I am currently working at Bellevue Square mall in a clothing store called The Structure. However this summer I plan on working for either Costco, or a bank. I have found that if you really want something all you have to do is try. If at first you don't get something, go back and try until you do get what you want. Matt's also right about doing good work. If you do the company will really like you.
Hello All! Well, I've worked at Battelle for the past two summers as an intern student. Fortunate for me all I had to do was turn in the application and I was accepted. But, what I'm learning right now, while looking for a job, is I have to be persistent and not give up. Plus, I must leave my options wide open. I can't be too picky on which job I want.
Seeing other messages reminded me that I hadn't told everyone what I'm planning on doing this next year. First I better tell you what I've been up to. I've been a Freshman at Utah State University studying computer science. College life is definitely different from high school -- I was no way prepared for the difference in high school and college. I'm finally adjusting to it. As many of you may know, I am a member of the Church of Jesus Christ of Latter-day Saints. At age 19, worthy men can serve a two year proselytizing mission which is completely volunteer and paid for by the missionary. I had some doubts as to whether I would be able to serve because of my physical problems. I recently got a positive report from my doctors, so I'm proceeding on planning on leaving in August. I will be away from the Internet and computers for two years, so I'll miss you guys. (Since this message, Travis was assigned to the Oklahoma City, Oklahoma mission. He'll be leaving August 21.)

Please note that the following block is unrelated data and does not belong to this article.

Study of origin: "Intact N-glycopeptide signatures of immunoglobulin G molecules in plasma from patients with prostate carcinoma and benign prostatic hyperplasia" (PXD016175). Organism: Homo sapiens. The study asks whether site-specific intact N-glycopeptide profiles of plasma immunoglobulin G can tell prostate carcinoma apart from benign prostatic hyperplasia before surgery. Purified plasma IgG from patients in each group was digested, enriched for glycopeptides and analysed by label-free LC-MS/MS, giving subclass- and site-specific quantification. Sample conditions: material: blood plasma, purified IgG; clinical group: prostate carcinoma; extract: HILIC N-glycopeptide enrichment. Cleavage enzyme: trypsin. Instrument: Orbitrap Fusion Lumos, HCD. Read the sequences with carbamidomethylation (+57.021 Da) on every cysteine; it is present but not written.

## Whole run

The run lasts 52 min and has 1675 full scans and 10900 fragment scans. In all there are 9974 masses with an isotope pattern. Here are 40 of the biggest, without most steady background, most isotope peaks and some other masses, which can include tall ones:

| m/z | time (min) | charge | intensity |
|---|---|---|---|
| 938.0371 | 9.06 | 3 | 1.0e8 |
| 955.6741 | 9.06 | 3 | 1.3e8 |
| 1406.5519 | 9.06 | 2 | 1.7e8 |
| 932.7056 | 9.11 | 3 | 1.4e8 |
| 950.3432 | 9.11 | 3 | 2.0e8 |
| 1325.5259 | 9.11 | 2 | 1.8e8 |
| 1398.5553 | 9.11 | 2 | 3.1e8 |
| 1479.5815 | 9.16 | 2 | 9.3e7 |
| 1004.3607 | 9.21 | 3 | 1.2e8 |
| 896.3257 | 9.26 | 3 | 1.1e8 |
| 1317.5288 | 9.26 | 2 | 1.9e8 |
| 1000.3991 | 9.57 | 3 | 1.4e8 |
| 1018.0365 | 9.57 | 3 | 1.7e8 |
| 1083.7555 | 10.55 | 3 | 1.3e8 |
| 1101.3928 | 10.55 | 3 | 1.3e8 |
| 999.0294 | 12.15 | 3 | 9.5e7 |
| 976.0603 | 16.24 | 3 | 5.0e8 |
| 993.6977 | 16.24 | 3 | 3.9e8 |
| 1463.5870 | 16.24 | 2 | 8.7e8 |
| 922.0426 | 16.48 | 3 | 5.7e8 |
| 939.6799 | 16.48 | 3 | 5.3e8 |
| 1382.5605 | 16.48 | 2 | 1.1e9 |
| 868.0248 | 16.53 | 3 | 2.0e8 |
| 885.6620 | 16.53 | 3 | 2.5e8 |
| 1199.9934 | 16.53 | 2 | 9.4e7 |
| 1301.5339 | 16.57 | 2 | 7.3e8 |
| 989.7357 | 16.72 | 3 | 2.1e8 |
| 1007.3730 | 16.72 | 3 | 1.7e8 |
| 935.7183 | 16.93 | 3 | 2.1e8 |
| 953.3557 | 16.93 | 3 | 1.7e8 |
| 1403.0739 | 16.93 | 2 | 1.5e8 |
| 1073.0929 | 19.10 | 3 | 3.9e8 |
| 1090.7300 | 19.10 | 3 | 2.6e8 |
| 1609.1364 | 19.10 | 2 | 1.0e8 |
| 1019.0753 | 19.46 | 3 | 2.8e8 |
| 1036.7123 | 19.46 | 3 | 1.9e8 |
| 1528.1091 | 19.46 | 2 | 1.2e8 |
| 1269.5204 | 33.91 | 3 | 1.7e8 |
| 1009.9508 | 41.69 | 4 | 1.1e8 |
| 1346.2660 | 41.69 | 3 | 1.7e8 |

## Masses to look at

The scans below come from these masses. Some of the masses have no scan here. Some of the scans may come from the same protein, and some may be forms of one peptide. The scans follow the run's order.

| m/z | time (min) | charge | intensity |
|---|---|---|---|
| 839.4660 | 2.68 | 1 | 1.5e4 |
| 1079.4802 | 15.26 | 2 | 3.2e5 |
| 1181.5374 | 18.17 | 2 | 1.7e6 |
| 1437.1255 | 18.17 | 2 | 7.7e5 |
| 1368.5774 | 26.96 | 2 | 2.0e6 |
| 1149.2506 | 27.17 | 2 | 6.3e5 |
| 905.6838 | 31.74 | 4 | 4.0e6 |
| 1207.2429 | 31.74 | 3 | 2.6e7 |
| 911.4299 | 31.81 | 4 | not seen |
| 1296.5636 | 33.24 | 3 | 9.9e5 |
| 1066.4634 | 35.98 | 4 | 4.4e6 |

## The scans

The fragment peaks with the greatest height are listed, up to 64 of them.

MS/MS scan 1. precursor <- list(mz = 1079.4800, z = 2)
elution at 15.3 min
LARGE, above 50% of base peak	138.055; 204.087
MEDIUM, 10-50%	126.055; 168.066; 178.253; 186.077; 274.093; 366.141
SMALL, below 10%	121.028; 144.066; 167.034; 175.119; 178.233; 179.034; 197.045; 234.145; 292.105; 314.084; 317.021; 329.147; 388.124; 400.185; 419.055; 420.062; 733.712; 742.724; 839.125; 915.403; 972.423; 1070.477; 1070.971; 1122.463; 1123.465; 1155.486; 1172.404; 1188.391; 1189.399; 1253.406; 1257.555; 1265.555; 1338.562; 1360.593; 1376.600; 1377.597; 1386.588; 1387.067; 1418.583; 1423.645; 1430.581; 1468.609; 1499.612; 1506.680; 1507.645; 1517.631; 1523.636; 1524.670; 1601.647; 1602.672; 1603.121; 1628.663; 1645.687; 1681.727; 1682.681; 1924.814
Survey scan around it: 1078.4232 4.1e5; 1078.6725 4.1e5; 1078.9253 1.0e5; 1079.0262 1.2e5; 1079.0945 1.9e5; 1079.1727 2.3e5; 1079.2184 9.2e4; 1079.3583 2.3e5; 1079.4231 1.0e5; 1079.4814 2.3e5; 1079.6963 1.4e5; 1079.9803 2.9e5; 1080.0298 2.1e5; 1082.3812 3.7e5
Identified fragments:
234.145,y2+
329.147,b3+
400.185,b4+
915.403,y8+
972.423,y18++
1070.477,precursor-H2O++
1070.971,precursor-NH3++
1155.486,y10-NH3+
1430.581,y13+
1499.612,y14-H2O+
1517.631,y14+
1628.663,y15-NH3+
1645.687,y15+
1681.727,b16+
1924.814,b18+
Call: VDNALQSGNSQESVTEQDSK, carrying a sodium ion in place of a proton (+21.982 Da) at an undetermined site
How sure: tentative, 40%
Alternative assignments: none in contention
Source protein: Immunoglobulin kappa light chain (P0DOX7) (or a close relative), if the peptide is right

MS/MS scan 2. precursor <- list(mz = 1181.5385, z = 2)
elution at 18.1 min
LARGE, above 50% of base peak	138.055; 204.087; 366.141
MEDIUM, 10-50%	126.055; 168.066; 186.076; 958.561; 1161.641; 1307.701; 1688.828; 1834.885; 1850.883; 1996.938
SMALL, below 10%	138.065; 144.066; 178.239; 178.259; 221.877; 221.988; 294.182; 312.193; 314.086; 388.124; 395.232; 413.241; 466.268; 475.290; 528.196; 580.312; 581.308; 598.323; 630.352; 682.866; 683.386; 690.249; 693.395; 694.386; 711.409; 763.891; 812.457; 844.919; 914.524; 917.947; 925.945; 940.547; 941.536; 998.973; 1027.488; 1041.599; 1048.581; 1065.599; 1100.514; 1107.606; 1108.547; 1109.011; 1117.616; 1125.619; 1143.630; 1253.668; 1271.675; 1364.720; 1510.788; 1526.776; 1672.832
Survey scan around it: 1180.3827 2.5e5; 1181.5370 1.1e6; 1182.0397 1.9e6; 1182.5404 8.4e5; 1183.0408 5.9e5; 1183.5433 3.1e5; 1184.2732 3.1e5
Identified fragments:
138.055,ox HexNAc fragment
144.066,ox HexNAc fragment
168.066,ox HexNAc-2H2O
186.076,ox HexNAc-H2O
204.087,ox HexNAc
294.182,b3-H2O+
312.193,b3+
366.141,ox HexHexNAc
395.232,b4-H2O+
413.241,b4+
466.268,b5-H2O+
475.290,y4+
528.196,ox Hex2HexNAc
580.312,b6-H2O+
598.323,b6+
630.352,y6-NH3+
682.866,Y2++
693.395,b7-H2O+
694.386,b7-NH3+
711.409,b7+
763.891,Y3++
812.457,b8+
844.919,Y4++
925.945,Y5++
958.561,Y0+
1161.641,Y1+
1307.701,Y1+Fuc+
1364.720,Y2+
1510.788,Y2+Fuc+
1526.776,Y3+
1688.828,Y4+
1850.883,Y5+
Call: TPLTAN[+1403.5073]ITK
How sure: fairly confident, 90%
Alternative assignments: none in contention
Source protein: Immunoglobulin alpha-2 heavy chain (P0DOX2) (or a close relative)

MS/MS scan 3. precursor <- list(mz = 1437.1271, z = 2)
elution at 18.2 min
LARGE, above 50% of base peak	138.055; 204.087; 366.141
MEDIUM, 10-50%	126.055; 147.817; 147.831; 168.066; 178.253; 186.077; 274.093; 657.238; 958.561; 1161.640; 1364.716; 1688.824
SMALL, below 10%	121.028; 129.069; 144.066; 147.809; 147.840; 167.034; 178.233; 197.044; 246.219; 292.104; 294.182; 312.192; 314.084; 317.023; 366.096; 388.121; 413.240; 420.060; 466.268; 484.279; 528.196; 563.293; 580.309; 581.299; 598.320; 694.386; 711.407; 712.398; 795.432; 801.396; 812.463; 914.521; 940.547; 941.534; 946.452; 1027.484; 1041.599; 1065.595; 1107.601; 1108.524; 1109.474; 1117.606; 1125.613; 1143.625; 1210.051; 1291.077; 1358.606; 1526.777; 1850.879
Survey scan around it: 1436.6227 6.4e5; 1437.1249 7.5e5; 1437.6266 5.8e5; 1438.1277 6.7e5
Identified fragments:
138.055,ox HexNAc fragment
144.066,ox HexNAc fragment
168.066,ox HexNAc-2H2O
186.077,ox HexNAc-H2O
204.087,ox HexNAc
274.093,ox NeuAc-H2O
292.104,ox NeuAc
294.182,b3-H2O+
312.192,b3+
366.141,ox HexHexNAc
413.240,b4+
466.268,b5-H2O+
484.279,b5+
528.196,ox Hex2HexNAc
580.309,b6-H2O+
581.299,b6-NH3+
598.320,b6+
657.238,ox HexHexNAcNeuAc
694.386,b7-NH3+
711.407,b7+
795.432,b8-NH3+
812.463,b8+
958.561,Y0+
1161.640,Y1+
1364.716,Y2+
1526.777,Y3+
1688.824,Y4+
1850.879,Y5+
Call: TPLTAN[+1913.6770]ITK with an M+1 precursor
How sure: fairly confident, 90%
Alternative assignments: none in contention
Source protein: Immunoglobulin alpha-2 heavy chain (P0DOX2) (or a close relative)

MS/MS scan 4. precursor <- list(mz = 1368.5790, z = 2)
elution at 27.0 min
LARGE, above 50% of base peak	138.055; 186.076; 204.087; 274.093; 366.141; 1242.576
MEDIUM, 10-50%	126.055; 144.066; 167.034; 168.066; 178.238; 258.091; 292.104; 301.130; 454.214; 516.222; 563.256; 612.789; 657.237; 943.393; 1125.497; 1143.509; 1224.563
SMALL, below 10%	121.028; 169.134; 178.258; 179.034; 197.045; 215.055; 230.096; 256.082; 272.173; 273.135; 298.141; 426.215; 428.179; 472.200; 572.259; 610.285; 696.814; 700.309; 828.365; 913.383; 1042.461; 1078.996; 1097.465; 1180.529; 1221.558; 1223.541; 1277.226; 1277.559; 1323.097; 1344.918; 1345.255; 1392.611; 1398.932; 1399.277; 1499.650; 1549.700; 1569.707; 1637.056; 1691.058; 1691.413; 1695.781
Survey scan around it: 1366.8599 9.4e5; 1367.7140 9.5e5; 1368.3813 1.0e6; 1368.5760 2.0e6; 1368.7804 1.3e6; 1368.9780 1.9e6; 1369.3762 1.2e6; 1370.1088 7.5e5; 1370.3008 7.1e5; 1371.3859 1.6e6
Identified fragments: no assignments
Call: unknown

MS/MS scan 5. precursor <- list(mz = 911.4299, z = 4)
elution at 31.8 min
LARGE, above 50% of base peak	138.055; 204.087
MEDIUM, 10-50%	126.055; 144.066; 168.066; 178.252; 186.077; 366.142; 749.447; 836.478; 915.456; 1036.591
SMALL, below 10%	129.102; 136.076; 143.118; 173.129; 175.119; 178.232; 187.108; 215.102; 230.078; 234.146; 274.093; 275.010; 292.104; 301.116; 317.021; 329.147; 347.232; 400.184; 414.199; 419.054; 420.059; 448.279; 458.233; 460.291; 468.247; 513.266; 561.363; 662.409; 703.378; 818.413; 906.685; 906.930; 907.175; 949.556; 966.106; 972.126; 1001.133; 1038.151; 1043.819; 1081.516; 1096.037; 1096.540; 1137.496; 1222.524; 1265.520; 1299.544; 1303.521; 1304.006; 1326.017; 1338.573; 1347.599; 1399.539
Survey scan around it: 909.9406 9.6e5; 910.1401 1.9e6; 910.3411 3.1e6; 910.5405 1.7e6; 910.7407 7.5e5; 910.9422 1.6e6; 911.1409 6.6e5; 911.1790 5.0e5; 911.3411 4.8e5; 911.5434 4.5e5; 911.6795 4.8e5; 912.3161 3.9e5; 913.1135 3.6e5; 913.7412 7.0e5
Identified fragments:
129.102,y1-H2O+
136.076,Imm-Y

Right now I'm working at Target, plus I'm going to college.
Well, seems everyone's said what their doing this summer but me. You all remember that government internship that DO-IT staff were talking about in December? Well, a few of us interviewed for it, and they put us all in a database that several departments (mainly Defense) of the national government look through. I said in my interview that I was interested in computers, networking, etc. About a week and a half ago I get a call from the 1115th (pronounced 1115th) Signal Division. They're based at Fort Louis Washington. Apparently, they got a flash from the Department of the Army, telling the 1115th to offer me a job. Needless to say (after all, summer classes are expensive) I accepted. So, I'll be doing networking stuff for the Army this summer. It's an internship, paid (Woohoo!), and it looks like a lot of fun.